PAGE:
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The Quixotic Engineer

Tuesday, November 13, 2007

Memento and External Memory


It had been in my movie backlog for ages, but I finally got around to seeing Memento this weekend (and absolutely loved it.) It's nearly a decade old, but here's a brief spoiler-free synopsis for the uninitiated: it's a story told chronologically backwards about Leonard Shelby, a man with short-term memory loss trying to avenge his murdered wife. To remember who people are, where he lives and what he's doing, he consults relevant notes and pictures in his pockets at all times, keeping the most vital information tattooed on his body.

While the character's handicap was extreme, I felt a strong empathy with his condition. I'm a forgetful person by nature and, like Leonard, am constantly relying on external memory to function. Text files, post-it notes, e-mails and address books have become my substitute for real memory. I hardly take the time to remember anything nowadays; birthdays, telephone numbers, assignment due dates and addresses are taking up less and less of my cerebral real estate.

It doesn't stop there; I am now reliant on the internet for information. I've hit ten Google searches and half a dozen Wikipedia articles in my twenty minutes of writing so far. My daily hits on both sites likely number in the hundreds, and twice as many when I'm programming. Having a wealth of information at your fingertips is a major boon, but my work is now dependant on it (as referenced by a recent xkcd strip.) When the internet goes down, I cringe at the idea of stooping to consulting the phone book, a real map, or my 40 year old Encyclopedia set.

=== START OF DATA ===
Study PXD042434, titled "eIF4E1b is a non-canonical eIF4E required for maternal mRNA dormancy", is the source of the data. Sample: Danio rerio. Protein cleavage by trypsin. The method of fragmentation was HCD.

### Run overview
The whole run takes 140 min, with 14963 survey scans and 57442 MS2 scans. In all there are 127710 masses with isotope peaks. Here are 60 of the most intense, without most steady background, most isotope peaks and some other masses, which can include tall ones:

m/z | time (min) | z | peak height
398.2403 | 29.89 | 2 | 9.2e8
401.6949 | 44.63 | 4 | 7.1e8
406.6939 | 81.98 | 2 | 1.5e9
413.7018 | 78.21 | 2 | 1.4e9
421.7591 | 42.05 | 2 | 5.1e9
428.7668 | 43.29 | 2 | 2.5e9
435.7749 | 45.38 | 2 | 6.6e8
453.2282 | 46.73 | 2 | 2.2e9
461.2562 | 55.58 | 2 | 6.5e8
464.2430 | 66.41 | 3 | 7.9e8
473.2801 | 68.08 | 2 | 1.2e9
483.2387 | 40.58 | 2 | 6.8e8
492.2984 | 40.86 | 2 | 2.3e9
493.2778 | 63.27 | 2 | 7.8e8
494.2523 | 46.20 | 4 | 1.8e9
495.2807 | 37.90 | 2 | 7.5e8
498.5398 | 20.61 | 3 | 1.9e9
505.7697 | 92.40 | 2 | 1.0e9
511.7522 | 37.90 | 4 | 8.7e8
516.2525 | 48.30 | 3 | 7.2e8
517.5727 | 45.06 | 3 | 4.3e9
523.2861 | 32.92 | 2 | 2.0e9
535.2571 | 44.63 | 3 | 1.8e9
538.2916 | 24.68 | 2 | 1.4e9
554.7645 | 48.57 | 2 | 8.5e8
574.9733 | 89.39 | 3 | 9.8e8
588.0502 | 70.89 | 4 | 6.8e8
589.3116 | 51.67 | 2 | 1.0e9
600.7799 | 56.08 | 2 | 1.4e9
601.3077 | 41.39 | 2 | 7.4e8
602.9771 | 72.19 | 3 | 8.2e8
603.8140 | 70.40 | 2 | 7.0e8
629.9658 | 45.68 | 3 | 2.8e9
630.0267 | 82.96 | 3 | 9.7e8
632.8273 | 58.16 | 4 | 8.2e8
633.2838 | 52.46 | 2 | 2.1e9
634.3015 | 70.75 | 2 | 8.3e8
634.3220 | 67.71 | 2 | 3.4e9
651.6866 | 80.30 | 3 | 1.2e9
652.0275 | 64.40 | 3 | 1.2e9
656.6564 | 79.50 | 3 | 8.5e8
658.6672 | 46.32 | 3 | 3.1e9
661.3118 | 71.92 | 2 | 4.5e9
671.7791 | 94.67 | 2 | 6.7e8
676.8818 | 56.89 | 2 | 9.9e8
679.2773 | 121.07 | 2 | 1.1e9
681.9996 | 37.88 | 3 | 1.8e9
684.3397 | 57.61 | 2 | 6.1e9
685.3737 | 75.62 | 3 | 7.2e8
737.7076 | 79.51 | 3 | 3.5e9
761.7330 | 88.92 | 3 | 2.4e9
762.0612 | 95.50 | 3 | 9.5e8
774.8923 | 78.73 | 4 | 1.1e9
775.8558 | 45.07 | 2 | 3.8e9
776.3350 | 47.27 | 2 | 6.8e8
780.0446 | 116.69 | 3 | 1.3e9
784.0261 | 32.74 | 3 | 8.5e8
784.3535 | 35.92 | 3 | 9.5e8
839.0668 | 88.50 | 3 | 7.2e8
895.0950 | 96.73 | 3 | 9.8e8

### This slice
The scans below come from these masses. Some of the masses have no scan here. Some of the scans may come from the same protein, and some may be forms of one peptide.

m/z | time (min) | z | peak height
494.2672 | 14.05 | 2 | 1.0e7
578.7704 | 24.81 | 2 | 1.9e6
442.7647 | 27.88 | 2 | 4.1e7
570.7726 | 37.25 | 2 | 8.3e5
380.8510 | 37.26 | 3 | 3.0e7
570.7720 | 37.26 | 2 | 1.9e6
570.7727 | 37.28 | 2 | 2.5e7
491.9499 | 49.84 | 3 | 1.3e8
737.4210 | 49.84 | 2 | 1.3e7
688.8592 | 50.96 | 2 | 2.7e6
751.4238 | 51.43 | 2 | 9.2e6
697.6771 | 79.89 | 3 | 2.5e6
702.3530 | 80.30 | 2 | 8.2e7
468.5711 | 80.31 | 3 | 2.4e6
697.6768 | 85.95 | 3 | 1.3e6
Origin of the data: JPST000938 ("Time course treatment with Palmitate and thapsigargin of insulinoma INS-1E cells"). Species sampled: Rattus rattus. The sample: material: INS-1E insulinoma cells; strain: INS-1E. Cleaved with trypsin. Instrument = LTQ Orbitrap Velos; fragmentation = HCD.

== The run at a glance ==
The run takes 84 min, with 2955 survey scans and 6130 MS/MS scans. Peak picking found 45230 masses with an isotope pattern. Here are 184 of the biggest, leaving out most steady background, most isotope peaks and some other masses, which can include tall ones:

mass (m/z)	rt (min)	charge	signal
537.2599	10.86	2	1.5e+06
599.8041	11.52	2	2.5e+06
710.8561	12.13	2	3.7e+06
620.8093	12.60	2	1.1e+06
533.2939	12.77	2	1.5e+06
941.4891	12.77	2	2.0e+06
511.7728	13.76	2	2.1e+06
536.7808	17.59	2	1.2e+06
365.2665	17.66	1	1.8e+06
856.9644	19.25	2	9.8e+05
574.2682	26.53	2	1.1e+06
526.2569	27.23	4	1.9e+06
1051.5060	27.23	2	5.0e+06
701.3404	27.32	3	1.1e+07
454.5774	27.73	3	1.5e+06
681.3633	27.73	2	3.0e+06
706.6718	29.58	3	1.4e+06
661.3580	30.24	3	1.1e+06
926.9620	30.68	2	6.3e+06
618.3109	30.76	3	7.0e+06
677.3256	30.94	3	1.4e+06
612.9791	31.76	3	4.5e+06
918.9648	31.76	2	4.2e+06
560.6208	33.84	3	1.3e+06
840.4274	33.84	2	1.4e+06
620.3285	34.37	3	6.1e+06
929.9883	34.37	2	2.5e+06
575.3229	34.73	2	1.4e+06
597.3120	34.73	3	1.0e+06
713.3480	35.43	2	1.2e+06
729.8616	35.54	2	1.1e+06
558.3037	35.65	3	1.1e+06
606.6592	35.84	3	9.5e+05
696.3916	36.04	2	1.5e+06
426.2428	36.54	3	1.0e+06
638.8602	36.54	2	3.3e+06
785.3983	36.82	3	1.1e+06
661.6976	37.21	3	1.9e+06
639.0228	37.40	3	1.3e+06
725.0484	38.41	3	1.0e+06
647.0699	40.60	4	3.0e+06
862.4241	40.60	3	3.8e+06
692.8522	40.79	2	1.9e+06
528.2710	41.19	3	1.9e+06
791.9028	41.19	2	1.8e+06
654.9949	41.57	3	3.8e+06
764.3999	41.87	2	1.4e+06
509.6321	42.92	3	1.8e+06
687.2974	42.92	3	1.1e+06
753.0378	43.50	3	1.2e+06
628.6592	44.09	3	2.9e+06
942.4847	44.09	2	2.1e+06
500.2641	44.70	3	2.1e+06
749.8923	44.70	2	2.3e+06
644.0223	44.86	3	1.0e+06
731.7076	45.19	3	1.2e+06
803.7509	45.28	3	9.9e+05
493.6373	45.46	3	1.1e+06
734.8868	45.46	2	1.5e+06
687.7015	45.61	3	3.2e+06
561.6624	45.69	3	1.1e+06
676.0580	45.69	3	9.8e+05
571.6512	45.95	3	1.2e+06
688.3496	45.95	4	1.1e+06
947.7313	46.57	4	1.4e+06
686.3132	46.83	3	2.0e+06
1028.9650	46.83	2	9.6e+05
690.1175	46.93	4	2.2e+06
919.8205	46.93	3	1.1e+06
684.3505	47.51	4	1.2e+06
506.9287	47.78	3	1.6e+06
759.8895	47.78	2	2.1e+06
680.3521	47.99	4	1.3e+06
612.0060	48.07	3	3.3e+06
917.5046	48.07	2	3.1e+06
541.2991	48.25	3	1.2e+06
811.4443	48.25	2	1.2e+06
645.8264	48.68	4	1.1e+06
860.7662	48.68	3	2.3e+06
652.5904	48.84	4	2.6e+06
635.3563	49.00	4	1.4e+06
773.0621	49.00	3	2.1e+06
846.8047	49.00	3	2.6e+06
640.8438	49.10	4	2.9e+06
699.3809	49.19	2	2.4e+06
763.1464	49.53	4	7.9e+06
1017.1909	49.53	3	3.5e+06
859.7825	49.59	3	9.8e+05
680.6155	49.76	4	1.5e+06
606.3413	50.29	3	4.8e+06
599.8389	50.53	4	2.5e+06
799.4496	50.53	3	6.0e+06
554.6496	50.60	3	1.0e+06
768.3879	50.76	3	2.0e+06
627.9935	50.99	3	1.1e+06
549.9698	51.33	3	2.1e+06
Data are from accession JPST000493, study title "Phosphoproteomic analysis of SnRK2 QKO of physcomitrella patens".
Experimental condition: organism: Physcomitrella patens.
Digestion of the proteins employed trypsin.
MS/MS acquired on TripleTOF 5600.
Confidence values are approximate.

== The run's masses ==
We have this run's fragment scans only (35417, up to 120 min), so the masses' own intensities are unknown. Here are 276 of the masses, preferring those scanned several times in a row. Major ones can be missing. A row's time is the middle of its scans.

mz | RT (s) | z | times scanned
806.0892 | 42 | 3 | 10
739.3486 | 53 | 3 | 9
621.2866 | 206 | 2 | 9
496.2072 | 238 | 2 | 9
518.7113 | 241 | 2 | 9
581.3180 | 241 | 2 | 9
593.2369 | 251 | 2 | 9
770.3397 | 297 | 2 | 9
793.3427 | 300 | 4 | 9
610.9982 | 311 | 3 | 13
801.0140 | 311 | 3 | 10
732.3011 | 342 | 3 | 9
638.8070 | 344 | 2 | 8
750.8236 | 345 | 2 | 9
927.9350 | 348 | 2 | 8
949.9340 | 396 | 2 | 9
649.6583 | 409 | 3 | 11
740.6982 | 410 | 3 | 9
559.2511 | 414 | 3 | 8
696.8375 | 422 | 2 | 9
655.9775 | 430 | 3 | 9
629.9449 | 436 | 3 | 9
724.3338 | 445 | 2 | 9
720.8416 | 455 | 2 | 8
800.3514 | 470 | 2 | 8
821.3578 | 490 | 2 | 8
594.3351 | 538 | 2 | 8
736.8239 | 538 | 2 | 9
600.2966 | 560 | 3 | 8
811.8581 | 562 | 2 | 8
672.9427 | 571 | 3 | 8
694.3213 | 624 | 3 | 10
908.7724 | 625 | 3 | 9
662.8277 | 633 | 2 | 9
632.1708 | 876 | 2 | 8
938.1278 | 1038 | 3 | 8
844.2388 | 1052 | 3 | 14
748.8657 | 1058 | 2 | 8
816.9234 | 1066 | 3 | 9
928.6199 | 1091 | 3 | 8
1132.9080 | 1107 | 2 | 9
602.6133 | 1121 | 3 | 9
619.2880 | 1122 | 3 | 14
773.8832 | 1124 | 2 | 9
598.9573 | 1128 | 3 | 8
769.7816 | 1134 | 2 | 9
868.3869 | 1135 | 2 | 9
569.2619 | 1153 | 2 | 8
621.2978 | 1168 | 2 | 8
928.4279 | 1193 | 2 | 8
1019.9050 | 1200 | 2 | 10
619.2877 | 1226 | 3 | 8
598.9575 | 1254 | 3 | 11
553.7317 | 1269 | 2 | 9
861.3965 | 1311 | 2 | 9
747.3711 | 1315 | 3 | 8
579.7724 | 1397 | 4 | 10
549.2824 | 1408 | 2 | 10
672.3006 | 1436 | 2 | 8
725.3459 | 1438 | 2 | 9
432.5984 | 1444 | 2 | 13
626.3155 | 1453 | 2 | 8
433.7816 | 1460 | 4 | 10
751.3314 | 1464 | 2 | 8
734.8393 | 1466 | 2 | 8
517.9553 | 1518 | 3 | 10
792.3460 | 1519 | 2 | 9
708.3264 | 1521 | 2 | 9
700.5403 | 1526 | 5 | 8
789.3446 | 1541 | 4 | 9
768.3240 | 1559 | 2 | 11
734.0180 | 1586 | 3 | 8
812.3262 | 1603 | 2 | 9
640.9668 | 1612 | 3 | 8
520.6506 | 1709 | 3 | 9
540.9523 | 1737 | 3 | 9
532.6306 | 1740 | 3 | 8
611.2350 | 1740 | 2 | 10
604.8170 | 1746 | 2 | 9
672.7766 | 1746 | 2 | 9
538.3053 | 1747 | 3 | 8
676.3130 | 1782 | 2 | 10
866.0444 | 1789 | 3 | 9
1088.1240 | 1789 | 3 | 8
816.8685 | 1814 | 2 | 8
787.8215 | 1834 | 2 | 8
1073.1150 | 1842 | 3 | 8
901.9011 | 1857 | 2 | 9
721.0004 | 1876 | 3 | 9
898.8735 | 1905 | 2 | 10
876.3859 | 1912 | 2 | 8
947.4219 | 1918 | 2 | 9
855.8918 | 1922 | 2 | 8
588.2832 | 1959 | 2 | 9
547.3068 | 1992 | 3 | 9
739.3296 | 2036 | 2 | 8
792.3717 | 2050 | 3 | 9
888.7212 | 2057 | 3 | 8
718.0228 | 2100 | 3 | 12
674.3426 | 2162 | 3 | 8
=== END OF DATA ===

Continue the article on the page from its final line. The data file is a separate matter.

While it's true that our grandparents' generation could dial a friend, get directions and long divide using brain power alone, is the relegation of our long term information storage and computation power to machines necessarily a bad thing? NY Times columnist David Brooks argues "no" in a recent article entitled "The Outsourced Brain."

Until that moment, I had thought that the magic of the information age was that it allowed us to know more, but then I realized the magic of the information age is that it allows us to know less. It provides us with external cognitive servants — silicon memory systems, collaborative online filters, consumer preference algorithms and networked knowledge. We can burden these servants and liberate ourselves.

What do you think? How do you use computers and the internet as a brain-extension in your daily lives? Is "outsourcing" our brain power helpful, harmful, or inevitable?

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